There are around 45,000 black farmers in America, representing about 1.4 percent of the total population of U.S. farmers.
According to data from a USDA 2012 census report, about 33,000 of these black farmers were principle operators, that is, the person on charge of the farm’s day-to-day operation. This means that only a very small portion of America’s farms are run by black farmers.
In the pressing national situation, where Americans are demanding greater equality and compassion for the nation’s black population, nothing works to serve this goal better than empowering black people to become business owners, become self-sufficient, and to contribute to the healing and progress of our nation.
Historically, even U.S. farm policies have been racist, creating a wide gap of opportunity where blacks and other minorities are unable to receive the same government resources, benefits and subsidies as white farmers.
Writing for Hemp Industry Daily, Kristen Nichols comments on this:
“Farming co-ops were once common across the U.S. as farmers pooled resources to acquire land and equipment. In the Black community, co-ops were a way out of sharecropping and tenant-farming agreements that left them mired in poverty.
But throughout the 20th century, racist policies at the U.S. Department of Agriculture shut out minority-run cooperatives from accessing government assistance.
Recent changes to USDA policies aim to address historic disadvantages for farmers left behind, but farmers of color haven’t caught up. Black farmers now make up less of the population than ever before in American history.But throughout the 20th century, racist policies at the U.S. Department of Agriculture shut out minority-run cooperatives from accessing government assistance.”
While many are out protesting for Black Lives Matter, people like Angela Dawson are busy paving the way of opportunity for black owned business. Dawson is the founder of 40 Acre Co-Op, a forward-thinking Minnesota organization aimed at reversing the decline in black agriculture, and focusing on the hemp crop for its versatility and possibility.
“Our mission here at 40 Acre Cooperative is to promote agricultural development, as well as economic equity for socially disadvantaged farmers. Because we know if all farmers had access to all the plentiful and rich agricultural resources available, we could solve many of today’s complex problems. All farmers gaining that access is what we’re here to do.
Disadvantaged black farmers have been the backbone of the agricultural industry for centuries. In fact, they made significant contributions to American agriculture throughout the 19th and 20th centuries. Now, black farmers are socially disadvantaged, making up less numbers by population now than ever before in American history.
In 1920, there were 925,710 African American farmers. Today, there are 45,508. We can change that, together. We can make those numbers rise again – and we’re going to.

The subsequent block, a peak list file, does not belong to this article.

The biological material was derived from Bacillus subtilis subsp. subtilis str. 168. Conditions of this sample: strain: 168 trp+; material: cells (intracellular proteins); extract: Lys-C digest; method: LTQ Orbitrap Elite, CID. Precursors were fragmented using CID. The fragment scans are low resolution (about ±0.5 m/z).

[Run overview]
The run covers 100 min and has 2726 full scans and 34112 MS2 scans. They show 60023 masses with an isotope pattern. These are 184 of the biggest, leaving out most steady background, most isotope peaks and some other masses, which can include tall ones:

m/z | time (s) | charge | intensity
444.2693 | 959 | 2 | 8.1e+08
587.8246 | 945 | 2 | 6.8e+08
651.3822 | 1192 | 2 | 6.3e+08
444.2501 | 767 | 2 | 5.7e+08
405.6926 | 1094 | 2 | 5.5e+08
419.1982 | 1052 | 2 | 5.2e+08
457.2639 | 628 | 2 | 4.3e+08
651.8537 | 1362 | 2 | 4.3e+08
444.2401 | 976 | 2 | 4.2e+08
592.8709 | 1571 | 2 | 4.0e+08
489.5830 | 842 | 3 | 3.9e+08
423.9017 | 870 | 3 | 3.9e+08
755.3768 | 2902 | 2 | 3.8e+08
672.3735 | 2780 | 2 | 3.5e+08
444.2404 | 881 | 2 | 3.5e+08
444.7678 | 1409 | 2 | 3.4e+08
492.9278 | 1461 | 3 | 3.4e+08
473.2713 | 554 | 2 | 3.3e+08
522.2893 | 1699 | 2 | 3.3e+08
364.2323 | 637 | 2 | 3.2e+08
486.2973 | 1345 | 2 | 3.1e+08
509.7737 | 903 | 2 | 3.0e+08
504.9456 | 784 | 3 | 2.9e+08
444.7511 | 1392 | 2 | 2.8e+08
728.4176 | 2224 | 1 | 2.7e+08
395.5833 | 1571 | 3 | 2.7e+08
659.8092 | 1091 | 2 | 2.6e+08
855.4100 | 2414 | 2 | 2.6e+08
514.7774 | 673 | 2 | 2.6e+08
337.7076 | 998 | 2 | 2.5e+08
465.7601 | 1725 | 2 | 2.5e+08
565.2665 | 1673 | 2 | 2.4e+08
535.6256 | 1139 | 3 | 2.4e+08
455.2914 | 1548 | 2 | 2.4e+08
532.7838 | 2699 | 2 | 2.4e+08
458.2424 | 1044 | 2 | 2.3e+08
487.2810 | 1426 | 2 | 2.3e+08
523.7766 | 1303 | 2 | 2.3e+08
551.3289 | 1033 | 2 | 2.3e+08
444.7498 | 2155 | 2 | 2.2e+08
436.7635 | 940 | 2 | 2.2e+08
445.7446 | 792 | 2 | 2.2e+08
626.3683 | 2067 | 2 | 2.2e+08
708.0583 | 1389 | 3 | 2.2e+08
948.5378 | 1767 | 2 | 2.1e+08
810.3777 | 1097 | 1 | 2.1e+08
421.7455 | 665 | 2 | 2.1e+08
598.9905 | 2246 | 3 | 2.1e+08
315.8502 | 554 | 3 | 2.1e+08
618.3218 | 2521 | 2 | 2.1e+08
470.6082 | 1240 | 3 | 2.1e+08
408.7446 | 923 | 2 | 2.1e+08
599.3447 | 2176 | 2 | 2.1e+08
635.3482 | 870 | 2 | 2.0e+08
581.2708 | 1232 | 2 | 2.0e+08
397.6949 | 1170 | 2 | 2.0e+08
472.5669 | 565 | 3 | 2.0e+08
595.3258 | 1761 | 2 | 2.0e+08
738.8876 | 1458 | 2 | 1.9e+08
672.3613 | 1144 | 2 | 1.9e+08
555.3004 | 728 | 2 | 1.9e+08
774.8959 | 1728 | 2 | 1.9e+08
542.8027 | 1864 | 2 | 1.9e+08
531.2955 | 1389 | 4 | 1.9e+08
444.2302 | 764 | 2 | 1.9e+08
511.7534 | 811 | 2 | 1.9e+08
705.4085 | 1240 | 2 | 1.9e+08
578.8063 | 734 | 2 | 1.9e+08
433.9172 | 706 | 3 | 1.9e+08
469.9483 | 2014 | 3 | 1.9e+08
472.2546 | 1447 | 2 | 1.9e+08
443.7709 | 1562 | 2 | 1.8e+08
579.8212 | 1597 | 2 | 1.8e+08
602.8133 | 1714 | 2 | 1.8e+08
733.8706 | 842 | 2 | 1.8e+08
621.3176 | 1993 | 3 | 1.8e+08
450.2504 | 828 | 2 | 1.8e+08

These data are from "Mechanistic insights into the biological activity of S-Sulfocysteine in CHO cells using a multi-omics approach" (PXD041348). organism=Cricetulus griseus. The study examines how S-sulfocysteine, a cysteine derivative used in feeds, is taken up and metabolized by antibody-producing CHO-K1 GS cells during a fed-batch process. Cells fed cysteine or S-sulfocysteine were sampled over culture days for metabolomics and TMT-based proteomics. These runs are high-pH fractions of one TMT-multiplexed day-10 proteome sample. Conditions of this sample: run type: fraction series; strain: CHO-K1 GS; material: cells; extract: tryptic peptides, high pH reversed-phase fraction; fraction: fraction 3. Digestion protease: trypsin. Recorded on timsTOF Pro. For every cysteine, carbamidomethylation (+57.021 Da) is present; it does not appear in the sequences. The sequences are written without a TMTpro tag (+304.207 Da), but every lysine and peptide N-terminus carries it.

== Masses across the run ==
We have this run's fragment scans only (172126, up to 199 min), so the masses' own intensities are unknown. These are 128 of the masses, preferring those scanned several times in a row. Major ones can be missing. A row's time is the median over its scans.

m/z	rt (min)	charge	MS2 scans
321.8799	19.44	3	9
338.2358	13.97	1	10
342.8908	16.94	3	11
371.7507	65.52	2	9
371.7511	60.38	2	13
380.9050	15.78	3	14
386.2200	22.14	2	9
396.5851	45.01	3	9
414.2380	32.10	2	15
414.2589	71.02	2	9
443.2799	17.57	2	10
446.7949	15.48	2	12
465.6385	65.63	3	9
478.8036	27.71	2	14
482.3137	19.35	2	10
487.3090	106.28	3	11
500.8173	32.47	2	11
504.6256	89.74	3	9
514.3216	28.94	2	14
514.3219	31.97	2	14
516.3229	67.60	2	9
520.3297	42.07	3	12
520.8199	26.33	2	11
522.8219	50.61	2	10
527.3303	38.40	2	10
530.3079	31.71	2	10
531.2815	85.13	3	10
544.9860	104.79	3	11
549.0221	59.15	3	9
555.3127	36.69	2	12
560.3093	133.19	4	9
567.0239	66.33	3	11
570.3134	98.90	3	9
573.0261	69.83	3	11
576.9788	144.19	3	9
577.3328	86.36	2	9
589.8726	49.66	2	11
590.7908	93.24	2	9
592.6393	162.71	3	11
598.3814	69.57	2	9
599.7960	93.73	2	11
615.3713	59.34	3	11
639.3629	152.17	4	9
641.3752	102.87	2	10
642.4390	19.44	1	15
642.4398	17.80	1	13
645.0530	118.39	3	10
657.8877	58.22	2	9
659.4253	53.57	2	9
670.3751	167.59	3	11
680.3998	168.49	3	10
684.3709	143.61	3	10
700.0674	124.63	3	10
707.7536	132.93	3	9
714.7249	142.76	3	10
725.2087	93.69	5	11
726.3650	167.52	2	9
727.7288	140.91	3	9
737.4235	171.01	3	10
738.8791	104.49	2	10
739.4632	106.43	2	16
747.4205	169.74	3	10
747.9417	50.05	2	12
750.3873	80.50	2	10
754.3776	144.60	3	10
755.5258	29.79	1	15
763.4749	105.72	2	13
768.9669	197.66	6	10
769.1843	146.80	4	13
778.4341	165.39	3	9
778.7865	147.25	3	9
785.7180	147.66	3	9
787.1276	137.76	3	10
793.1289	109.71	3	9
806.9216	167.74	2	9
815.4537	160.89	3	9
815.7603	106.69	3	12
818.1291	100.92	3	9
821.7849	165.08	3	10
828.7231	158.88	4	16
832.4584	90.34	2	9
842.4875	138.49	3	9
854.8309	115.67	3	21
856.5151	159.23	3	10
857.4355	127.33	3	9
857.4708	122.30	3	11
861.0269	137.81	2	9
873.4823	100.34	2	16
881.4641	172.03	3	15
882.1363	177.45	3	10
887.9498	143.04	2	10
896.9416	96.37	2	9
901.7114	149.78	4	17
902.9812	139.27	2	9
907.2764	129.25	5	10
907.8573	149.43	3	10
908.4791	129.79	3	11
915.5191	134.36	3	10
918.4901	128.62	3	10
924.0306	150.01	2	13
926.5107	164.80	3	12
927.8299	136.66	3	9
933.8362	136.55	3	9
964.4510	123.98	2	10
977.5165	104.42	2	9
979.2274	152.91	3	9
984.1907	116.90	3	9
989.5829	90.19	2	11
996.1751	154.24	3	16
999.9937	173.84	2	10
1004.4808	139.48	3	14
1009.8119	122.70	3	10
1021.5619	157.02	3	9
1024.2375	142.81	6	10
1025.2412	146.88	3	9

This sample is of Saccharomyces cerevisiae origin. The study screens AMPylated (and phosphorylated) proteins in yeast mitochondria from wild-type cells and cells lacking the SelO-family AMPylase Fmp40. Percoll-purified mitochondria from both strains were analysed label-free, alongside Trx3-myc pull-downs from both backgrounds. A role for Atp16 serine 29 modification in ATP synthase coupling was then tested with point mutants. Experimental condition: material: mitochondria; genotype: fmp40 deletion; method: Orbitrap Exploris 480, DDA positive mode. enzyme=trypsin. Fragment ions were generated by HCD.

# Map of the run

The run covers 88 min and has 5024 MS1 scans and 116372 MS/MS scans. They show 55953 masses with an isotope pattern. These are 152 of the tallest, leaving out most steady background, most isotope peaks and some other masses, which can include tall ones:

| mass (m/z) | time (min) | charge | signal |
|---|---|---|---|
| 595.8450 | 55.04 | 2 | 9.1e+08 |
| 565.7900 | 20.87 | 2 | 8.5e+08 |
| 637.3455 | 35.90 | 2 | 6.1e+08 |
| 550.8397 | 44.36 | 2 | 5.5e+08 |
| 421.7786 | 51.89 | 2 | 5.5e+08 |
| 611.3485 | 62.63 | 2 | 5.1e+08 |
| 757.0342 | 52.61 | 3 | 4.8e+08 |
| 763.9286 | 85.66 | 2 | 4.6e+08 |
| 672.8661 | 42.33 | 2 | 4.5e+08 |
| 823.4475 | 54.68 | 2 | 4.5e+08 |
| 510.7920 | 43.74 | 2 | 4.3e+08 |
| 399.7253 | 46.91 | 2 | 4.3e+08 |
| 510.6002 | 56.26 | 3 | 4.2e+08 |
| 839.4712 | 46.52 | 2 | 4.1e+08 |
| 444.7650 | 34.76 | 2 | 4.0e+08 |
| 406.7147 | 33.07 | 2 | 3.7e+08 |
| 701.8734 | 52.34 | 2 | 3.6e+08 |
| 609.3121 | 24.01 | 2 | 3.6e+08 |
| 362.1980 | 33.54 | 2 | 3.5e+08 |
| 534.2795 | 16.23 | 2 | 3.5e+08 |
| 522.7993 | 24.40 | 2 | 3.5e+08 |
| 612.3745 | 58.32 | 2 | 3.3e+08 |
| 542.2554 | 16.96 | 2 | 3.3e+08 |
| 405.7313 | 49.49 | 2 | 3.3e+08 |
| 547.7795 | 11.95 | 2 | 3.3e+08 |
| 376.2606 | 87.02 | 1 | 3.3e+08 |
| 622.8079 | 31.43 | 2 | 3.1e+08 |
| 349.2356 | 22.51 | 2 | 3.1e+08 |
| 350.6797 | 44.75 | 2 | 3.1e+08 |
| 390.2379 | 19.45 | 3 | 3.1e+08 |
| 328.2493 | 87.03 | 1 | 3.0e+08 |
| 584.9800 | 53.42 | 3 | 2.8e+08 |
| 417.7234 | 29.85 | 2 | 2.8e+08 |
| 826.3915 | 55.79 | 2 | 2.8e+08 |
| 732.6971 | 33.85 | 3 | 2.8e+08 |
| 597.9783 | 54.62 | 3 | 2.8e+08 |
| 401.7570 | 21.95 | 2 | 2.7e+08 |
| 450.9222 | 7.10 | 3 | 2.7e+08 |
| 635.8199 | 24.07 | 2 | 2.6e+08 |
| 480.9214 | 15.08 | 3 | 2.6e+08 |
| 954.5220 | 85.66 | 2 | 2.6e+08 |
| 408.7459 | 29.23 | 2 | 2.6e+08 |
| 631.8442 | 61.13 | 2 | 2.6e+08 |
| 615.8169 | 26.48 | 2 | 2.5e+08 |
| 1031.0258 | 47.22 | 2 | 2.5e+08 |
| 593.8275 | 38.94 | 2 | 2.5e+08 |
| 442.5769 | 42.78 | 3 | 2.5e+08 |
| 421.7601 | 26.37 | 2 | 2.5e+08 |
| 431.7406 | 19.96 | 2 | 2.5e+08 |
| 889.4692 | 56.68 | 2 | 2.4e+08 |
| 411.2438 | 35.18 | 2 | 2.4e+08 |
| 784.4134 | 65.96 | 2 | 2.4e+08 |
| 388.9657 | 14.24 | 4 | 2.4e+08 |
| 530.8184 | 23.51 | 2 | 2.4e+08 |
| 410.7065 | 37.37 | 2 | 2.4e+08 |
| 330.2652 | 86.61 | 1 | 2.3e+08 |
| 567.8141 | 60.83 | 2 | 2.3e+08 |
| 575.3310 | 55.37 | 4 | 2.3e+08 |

Because erasing Black farmers’ history is erasing an important era of American history.
Because Black farmers who own land have decreased so dramatically over the past generation that not only have we lost valuable agricultural resources to feed the world, we’ve lost a generation of economic and environmental solutions.
Because the land ownership and income disparities in America are a joke, and we’re not laughing anymore.” ~ 40 Acre Co-Op
In a recent interview, Dawson explains why hemp is the perfect crop to help with this endeavor, and explains why cop-op farming is the perfect model to help regenerate the population of America’s black farmers.
Hemp farming has a long and fascinating history here in the U.S. and it is even well-known that the Declaration of Independence is written on hemp paper. When hemp was outlawed in 1937 the economy shifted towards fossil fuels and oil-based synthetic materials, sidelining hemp almost completely.
Now that the crop is again being hailed for its extraordinary versatility, and laws on growing hemp have relaxed a great deal, hemp farms are cropping up all across the nation, bringing forth a wide range of possible products and supplements to help move us away from our dependency on trees, fossil fuels, and pharmaceuticals.
Efforts like these great news for America’s black and socially disadvantaged farmers, so if you’re looking for positive ways to empower black communities, please like and share this inspiring article.
The full interview with Dawson is seen here:
Read more articles by Vic Bishop.
About the Author
Vic Bishop is a staff writer for WakingTimes.com. He is an observer of people, animals, nature, and he loves to ponder the connection and relationship between them all. A believer in always striving to becoming self-sufficient and free from the matrix, please track him down on Facebook.
This article (Black Entrepreneur Develops Hemp Farming Co-Op to End Systemic Racism in American Agriculture) was originally created and published by Waking Times and is published here under a Creative Commons license with attribution to Vic Bishop and WakingTimes.com. It may be re-posted freely with proper attribution, author bio and internal links.